Keola Beamer finds magic in collaboration with Raiatea Helm
Keola Beamer, a veteran in Hawaiian music, had a "gotcha" moment when Raiatea Helm sang his great-grandmother's music for their first-ever CD together, "Keola Beamer and Raiatea," in stores Tuesday.
"She has a voice that I can journey with, a voice that takes me places," said Beamer, 59, a prolific composer best known for "Honolulu City Lights" and a master of kí ho'alu.
Through his guitar and voice, plus her artistry, he discovered a mission and magic of collaboration.
"I felt if I could understand her gift, I could introduce her to material that would help define her own artistry," Beamer said.
Beamer, thrilled with the duo project, answered a few questions. Consider this the first of a two-part column. Next week, Helm shares her views.
You're the veteran here; what's the ingredient that makes this collaboration work?
Our mutual respect and love for one another. I love working with Raiatea's voice. To my ears, there is a quality of light in her voice, a sort of luminescence. I spent a lot of time studying her voice, her range and flexibility. I think there are two people in the world who really, really understand her voice. Me and her dad (Zachary Helm).
You wrote a couple of tunes and picked some of the Helen Desha Beamer catalog classics. Was the intent to introduce Raiatea to some of your family's mainstays?
Hearing Raiatea sing my great-grandmother's music was an "aha" moment for me. Here, I was looking at this young woman, yet when I heard her sing "Kimo Henderson Hula" with only her and her 'ukulele, I could feel an older soul present. This really intrigued me. How could this young woman express this kind of depth of nuance? Raiatea wanted to sing "Ke Ali'i Hulu Mamo" (another by great-grandmother Beamer), so I called my Uncle Mahi, our 'ohana's expert in sweetheart Gramma's music, and asked him if he would work with her on phrasing. She went over to his house and sat with him at his piano. I knew Raiatea had the chops for what might be considered technically difficult Beamer material and that her interpretation ultimately would make my great-grandmother very happy. This was important to me.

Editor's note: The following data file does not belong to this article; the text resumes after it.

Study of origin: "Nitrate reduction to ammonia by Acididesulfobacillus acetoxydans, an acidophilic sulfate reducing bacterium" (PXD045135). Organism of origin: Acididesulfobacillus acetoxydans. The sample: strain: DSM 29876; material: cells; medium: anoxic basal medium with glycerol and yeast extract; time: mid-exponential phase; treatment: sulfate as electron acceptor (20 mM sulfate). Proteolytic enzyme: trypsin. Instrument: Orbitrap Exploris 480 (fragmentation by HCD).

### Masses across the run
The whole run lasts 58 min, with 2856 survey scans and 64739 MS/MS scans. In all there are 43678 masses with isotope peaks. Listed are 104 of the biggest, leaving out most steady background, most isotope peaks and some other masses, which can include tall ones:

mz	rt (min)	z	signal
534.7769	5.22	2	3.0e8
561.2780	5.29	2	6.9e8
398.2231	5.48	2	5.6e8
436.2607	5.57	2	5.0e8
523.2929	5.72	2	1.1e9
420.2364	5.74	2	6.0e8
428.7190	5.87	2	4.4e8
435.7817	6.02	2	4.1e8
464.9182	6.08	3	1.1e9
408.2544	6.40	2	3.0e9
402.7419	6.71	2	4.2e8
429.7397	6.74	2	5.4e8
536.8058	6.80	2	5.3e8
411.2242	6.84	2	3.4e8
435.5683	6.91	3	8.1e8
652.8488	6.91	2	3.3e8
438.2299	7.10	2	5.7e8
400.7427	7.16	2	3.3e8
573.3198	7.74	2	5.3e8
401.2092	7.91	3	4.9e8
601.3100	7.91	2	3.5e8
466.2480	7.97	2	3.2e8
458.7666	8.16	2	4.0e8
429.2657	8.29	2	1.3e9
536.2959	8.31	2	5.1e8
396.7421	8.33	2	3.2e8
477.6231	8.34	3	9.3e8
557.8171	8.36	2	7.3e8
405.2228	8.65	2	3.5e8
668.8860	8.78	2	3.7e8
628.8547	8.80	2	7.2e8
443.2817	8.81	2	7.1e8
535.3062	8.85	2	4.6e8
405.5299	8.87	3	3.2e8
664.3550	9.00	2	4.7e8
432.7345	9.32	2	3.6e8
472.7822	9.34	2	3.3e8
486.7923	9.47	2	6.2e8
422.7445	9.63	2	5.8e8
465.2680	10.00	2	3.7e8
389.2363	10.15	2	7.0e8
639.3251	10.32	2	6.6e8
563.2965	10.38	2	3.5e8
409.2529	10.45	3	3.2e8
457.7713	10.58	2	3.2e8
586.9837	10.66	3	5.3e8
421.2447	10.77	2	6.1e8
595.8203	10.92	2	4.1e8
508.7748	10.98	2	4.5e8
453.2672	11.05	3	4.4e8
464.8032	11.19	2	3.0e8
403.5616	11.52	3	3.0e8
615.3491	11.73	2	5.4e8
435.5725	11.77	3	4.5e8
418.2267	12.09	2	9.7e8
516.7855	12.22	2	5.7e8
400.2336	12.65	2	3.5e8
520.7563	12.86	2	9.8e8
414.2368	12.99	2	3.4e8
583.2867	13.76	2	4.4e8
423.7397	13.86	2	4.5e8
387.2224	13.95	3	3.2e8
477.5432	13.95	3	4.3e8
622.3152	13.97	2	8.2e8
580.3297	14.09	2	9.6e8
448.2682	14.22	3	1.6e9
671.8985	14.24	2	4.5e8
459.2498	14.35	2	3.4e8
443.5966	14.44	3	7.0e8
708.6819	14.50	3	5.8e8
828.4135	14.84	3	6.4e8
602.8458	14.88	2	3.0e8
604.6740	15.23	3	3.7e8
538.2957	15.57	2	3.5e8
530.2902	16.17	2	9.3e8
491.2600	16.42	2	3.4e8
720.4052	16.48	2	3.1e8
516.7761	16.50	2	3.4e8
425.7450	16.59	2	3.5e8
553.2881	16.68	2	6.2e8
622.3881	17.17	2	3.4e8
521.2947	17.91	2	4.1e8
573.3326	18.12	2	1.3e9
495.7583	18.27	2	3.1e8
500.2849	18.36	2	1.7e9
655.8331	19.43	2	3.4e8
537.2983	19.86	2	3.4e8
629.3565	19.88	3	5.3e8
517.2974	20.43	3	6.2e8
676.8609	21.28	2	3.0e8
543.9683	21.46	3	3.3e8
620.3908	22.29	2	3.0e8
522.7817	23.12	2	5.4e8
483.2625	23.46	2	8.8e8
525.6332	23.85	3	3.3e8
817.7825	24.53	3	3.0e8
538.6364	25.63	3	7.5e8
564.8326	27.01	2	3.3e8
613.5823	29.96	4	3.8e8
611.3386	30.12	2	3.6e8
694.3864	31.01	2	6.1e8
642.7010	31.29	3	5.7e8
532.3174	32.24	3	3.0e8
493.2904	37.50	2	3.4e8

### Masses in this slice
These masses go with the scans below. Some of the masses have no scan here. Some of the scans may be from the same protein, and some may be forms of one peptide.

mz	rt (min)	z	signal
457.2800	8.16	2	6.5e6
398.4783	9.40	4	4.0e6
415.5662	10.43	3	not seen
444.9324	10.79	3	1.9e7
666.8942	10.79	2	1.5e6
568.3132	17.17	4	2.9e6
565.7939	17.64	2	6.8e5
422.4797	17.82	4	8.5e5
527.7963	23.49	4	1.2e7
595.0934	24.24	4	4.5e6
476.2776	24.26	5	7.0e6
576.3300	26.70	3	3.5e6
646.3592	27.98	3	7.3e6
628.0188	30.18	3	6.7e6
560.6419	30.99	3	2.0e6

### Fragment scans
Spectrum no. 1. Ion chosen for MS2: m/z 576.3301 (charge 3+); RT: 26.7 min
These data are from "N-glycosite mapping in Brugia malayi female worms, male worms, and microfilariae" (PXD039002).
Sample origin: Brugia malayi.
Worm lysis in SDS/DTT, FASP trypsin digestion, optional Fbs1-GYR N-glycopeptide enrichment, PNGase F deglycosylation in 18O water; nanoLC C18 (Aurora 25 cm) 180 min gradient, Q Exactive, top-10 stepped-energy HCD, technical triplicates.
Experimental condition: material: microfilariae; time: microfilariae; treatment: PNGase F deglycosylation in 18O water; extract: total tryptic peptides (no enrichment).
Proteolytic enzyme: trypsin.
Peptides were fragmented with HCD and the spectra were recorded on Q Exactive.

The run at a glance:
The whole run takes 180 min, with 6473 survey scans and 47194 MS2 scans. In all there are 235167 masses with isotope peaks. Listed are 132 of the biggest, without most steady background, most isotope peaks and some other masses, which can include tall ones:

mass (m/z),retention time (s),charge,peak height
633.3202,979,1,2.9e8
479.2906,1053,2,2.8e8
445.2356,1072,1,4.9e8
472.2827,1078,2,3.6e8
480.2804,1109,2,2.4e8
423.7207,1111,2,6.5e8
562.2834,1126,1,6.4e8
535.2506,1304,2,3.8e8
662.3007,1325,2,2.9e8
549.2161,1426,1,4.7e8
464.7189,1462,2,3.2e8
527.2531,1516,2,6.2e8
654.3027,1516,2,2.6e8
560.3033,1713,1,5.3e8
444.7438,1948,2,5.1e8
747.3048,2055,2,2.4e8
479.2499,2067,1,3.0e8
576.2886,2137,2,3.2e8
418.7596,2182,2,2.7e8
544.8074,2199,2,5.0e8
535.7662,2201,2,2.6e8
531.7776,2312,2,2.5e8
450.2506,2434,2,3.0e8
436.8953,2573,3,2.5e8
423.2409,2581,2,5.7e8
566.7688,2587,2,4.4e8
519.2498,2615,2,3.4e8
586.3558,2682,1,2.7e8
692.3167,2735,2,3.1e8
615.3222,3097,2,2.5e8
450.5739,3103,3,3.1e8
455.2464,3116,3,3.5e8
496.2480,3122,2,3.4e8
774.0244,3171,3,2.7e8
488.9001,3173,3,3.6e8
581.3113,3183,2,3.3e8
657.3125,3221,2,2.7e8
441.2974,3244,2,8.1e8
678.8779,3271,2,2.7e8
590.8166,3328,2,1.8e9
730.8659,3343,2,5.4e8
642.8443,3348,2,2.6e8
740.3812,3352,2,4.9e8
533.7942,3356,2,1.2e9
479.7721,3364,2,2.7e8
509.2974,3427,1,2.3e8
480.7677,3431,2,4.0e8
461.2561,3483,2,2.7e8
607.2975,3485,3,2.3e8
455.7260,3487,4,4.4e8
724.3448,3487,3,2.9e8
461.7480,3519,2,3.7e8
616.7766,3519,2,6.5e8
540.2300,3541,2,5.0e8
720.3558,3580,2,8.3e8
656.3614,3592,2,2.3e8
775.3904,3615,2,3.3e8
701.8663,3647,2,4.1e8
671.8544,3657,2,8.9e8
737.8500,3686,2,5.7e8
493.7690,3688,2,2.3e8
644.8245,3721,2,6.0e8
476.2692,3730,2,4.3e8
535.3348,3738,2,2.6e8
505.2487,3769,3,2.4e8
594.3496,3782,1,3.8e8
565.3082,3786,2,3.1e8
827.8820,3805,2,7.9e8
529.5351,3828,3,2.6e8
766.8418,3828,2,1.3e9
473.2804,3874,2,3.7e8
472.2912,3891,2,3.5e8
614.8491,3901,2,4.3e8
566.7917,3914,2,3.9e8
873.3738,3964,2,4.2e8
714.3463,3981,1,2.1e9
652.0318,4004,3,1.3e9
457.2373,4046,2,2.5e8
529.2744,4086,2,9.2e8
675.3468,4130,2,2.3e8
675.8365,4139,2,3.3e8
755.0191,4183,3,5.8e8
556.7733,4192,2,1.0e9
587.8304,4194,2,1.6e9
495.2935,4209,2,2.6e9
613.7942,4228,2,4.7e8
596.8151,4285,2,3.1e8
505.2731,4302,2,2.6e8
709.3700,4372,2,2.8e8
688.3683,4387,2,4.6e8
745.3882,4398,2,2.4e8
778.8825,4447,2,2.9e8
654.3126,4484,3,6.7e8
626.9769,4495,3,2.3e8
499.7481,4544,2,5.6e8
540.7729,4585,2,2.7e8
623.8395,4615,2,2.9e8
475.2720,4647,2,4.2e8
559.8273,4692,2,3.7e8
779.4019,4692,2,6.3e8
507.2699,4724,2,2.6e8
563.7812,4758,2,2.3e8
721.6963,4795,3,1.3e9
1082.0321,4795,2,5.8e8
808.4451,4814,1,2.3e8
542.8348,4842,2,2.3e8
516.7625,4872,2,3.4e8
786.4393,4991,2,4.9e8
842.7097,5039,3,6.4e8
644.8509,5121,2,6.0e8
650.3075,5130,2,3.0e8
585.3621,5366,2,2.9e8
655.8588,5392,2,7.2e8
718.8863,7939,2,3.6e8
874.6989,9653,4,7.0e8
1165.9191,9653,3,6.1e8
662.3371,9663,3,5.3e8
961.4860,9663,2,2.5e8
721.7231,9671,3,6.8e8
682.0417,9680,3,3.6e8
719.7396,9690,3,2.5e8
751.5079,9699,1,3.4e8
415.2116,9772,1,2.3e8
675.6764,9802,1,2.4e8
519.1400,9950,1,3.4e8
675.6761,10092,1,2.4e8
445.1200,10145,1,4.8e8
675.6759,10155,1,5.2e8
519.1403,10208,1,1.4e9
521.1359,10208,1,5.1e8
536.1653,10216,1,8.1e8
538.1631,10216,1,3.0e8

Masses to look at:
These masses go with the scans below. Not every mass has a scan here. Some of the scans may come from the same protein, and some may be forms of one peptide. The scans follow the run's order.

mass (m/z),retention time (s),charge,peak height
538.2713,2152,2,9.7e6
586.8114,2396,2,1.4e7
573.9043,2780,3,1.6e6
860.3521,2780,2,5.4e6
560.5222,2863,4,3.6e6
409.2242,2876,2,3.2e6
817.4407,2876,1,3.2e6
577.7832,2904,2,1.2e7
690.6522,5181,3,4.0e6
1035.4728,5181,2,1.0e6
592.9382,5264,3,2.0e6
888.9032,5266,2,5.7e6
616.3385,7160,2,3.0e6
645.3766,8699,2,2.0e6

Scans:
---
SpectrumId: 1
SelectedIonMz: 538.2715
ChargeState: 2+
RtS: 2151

What was particularly special working with Raiatea?
I like that Raiatea has the courage to explore her own heart through the music we create.
Do you think there's something beneficial for a cooperative venture like this?
It's no secret that I lost my mom Winona Kapuailohia Desha Beamer about two years ago; losing my mom was the most difficult moment in my life. My mom meant a lot to me and I really, really loved her I was having real difficulty recovering from that loss. I felt as if a part of me had been ripped away. Somehow, being around Raiatea and her mischievous sense of humor made it all OK. I stopped being so sad. I went back to the studio with a new sense of determination.
Share a discovery, after hanging with Raiatea, and how might this influence what you might do in the future.
In her own sweet way, my beautiful hanai niece helped me find the love for my craft again. For that, I will always be grateful.
What's next for you?
I'm looking forward to touring in support of the record, as I still like to make music in exotic parts of the world. In the 16 months we've been in the studio working on this CD we've somehow still managed to perform concerts in China, Japan, New York, Philadelphia and the West Coast. You learn a lot about the people you travel with, but by mutual agreement and penalty of death, we keep that stuff secret!